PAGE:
John Jay College of Criminal Justice
The American Institute of Architecture (AIA) National Honor Awards were announced recently and John Jay College’s new building was one of just 8 buildings honored by the AIA for architecture in 2015. The awards recognize extraordinary work in architecture and reflect ‘a resurgence of architecture for the public’.
The winners were chosen by a jury of the nation’s top architects. John Jay’s new building garnered praise from the jury with the comment: “this massive programmatic space has created an entire village – from a beautiful and happy daycare to a full-service kitchen and dining facility, mock courtrooms, and full-science laboratories. The diversity of spaces is impressive, and it is hard to imagine that it could be done better“.
John Jay College of Criminal Justice, part of the City University of New York since 1964, educates 15,000 students annually in emergency response, forensic psychology and cyber security. Before the construction of the new building, John Jay College was primarily located in Haaren Hall, an early 20th century building fronting the 10th Avenue and North Hall, a former shoe factory on West 59th Street. The college had been steadily expanding for some time and after the September 11th attacks on New York, enrollment increased dramatically to the point where the school outgrew its facilities. The new building is a critical component of John Jay’s transformation into a senior college of The City University of New York system and it is an expression of the College’s continued commitment to ‘educating for justice’.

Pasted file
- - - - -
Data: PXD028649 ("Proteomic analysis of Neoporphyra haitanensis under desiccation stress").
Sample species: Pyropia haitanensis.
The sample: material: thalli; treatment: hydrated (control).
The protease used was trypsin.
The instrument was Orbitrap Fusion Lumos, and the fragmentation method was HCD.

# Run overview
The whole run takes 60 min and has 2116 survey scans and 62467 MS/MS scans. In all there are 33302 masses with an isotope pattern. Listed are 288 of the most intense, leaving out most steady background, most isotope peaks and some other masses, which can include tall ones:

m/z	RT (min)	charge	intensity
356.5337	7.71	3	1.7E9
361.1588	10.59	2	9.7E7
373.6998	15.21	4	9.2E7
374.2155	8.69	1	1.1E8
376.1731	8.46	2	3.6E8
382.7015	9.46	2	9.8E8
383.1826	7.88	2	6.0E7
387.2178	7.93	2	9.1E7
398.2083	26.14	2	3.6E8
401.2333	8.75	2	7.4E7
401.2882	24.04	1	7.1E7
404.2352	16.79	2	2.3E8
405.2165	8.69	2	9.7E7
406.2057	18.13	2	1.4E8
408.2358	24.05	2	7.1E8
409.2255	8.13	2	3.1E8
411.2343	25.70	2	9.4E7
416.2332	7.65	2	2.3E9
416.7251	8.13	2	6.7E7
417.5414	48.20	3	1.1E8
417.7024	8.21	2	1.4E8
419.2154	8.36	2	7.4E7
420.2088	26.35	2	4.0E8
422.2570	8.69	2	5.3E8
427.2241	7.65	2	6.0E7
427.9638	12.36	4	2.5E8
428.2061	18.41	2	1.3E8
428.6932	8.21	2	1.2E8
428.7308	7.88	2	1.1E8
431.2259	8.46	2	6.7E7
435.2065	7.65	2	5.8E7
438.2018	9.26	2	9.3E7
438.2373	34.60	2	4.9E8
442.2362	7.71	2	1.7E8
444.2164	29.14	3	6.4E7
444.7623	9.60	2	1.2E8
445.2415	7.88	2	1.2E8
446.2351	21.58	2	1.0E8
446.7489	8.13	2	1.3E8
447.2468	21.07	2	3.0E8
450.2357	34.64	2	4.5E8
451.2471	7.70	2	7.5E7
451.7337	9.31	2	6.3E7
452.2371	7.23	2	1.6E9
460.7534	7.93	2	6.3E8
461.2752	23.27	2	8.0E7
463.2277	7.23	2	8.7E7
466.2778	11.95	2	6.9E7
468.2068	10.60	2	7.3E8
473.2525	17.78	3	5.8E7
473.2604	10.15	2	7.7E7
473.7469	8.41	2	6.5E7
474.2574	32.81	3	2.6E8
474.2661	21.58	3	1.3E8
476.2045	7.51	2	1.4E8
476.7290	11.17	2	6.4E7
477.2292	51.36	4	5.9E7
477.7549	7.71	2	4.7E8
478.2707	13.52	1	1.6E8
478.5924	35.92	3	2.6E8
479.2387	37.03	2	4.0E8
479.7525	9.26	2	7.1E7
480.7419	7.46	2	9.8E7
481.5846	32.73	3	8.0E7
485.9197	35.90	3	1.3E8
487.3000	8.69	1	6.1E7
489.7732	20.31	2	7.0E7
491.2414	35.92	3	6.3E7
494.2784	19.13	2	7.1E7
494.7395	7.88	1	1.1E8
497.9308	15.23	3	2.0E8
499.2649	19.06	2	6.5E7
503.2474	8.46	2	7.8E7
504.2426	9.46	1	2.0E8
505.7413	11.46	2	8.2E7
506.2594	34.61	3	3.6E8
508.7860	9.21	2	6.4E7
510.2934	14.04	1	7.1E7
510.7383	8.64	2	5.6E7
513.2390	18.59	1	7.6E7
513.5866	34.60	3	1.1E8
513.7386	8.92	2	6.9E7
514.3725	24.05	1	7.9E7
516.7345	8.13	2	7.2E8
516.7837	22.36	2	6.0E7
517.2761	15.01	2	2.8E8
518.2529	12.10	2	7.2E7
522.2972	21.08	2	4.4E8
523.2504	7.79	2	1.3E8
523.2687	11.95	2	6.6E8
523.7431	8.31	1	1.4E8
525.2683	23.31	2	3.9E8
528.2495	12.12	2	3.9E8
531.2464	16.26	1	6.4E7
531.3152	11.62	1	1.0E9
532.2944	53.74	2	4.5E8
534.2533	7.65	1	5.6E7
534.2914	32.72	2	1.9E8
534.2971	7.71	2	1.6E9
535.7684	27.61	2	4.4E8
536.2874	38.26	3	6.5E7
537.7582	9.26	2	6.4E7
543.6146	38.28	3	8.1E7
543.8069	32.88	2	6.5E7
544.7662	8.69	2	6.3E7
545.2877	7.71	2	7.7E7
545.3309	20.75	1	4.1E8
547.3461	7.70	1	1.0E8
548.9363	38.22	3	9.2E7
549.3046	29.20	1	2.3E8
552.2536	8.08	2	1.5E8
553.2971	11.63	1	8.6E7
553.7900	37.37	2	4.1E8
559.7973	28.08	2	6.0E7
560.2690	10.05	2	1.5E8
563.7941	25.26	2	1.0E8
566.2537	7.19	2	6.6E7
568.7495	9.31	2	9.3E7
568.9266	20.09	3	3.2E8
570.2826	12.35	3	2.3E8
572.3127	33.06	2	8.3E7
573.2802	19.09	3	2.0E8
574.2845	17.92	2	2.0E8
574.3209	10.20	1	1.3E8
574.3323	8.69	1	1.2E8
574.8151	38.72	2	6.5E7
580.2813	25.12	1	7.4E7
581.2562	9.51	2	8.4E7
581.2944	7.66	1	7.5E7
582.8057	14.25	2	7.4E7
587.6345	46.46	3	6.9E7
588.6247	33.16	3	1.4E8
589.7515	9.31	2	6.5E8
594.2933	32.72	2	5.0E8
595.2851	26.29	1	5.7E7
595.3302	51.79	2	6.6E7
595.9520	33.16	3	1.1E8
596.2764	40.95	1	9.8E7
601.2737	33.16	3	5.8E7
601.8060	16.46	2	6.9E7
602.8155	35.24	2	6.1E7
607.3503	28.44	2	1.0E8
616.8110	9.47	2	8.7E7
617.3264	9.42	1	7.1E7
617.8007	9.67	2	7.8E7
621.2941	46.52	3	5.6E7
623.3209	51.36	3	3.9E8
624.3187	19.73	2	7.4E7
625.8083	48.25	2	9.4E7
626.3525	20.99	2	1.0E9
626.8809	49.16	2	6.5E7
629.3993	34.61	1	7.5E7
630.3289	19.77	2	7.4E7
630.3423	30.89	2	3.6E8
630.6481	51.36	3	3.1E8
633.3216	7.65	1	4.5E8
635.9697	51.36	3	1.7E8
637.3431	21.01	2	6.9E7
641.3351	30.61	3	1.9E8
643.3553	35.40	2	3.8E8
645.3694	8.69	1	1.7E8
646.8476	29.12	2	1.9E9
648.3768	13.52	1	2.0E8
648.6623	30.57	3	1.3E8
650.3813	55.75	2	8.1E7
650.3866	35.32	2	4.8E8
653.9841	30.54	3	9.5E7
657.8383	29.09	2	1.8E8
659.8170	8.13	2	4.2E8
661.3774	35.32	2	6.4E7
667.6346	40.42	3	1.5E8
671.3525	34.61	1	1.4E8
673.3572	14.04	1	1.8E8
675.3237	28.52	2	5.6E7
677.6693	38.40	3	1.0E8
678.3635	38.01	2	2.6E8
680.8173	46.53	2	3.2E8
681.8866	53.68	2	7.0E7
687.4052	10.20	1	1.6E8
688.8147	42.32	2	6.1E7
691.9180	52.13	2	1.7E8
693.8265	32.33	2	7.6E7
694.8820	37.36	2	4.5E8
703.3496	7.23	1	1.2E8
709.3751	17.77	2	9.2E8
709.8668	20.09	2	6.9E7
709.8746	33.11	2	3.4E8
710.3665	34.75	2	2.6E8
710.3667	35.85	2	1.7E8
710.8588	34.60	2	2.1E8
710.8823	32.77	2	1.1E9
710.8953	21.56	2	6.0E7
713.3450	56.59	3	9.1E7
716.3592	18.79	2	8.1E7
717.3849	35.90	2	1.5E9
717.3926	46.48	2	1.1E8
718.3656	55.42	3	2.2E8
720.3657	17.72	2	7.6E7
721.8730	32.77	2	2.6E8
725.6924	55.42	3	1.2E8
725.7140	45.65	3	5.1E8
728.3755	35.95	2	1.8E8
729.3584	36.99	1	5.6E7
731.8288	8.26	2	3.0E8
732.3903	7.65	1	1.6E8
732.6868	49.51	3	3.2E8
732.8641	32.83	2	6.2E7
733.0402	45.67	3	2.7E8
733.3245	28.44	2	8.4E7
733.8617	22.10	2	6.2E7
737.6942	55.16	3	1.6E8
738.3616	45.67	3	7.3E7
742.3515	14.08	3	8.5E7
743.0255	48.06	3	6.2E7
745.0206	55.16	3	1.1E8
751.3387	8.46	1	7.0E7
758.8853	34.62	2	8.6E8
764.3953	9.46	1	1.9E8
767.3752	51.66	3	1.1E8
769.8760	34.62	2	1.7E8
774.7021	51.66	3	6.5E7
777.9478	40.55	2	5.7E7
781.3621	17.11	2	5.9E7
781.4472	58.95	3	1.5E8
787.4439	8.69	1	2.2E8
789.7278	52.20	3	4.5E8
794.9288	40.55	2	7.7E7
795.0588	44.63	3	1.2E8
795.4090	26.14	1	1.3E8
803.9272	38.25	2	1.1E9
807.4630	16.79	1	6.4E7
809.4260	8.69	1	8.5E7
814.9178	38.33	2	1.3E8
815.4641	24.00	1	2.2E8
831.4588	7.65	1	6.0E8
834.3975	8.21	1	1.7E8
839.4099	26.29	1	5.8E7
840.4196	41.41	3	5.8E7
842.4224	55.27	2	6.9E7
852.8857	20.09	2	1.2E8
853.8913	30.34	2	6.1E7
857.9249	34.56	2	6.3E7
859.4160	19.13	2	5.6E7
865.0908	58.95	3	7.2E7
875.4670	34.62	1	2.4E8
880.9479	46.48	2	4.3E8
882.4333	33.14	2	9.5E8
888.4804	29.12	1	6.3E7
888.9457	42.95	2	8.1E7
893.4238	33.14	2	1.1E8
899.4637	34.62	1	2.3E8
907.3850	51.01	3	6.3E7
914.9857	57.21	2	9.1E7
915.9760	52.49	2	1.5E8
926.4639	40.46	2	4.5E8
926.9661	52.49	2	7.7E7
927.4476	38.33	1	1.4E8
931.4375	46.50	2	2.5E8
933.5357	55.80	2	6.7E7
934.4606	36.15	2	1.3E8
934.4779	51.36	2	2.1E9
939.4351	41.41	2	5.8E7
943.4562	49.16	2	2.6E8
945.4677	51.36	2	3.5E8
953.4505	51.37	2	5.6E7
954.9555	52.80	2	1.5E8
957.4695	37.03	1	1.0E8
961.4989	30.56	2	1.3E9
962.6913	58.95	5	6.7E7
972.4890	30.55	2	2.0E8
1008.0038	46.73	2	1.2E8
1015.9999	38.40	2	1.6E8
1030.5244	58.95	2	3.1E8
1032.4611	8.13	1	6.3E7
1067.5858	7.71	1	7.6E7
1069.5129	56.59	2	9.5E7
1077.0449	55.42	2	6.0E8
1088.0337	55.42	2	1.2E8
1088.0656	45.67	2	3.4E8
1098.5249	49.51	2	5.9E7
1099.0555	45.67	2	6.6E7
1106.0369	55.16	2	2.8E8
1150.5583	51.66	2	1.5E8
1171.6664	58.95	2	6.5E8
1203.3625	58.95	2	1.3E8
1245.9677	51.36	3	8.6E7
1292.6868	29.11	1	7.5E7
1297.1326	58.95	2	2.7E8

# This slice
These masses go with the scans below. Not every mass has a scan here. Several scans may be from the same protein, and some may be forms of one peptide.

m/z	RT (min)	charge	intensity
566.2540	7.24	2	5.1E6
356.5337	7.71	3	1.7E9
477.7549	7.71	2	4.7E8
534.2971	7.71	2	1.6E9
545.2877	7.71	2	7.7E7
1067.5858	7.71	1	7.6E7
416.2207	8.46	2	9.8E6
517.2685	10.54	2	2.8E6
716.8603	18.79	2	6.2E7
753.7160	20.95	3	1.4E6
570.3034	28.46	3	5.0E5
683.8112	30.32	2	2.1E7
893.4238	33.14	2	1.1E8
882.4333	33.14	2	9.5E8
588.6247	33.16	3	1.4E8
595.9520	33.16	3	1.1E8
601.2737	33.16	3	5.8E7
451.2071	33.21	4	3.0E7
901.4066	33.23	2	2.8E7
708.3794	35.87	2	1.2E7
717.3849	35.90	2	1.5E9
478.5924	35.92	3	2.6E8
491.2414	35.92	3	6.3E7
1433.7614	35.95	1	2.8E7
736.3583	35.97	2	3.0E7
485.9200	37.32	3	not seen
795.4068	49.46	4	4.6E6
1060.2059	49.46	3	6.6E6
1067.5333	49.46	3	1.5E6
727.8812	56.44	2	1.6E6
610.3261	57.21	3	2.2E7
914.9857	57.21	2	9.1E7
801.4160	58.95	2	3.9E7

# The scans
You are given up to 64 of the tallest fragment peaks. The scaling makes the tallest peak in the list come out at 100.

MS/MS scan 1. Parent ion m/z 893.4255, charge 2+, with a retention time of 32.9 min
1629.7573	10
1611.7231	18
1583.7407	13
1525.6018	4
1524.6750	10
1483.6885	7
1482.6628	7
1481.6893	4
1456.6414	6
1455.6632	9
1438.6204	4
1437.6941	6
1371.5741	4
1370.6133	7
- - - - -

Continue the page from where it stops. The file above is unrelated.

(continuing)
Fritted glass panels are arranged in a staggered pattern along the facades, while vertical fins, ranging in depth from 3 to 11 inches, are arranged in horizontal bands on all four sides of the building. These aluminum fins are finished with silver-speckled mica-flake paint on one side and are silk-screened with a varying pattern of red dots on the other. These two treatments of the fins create a dynamic visual effect depending on the direction from which one approaches the building.
Structural Engineer : Leslie E. Robertson Associates, RLLP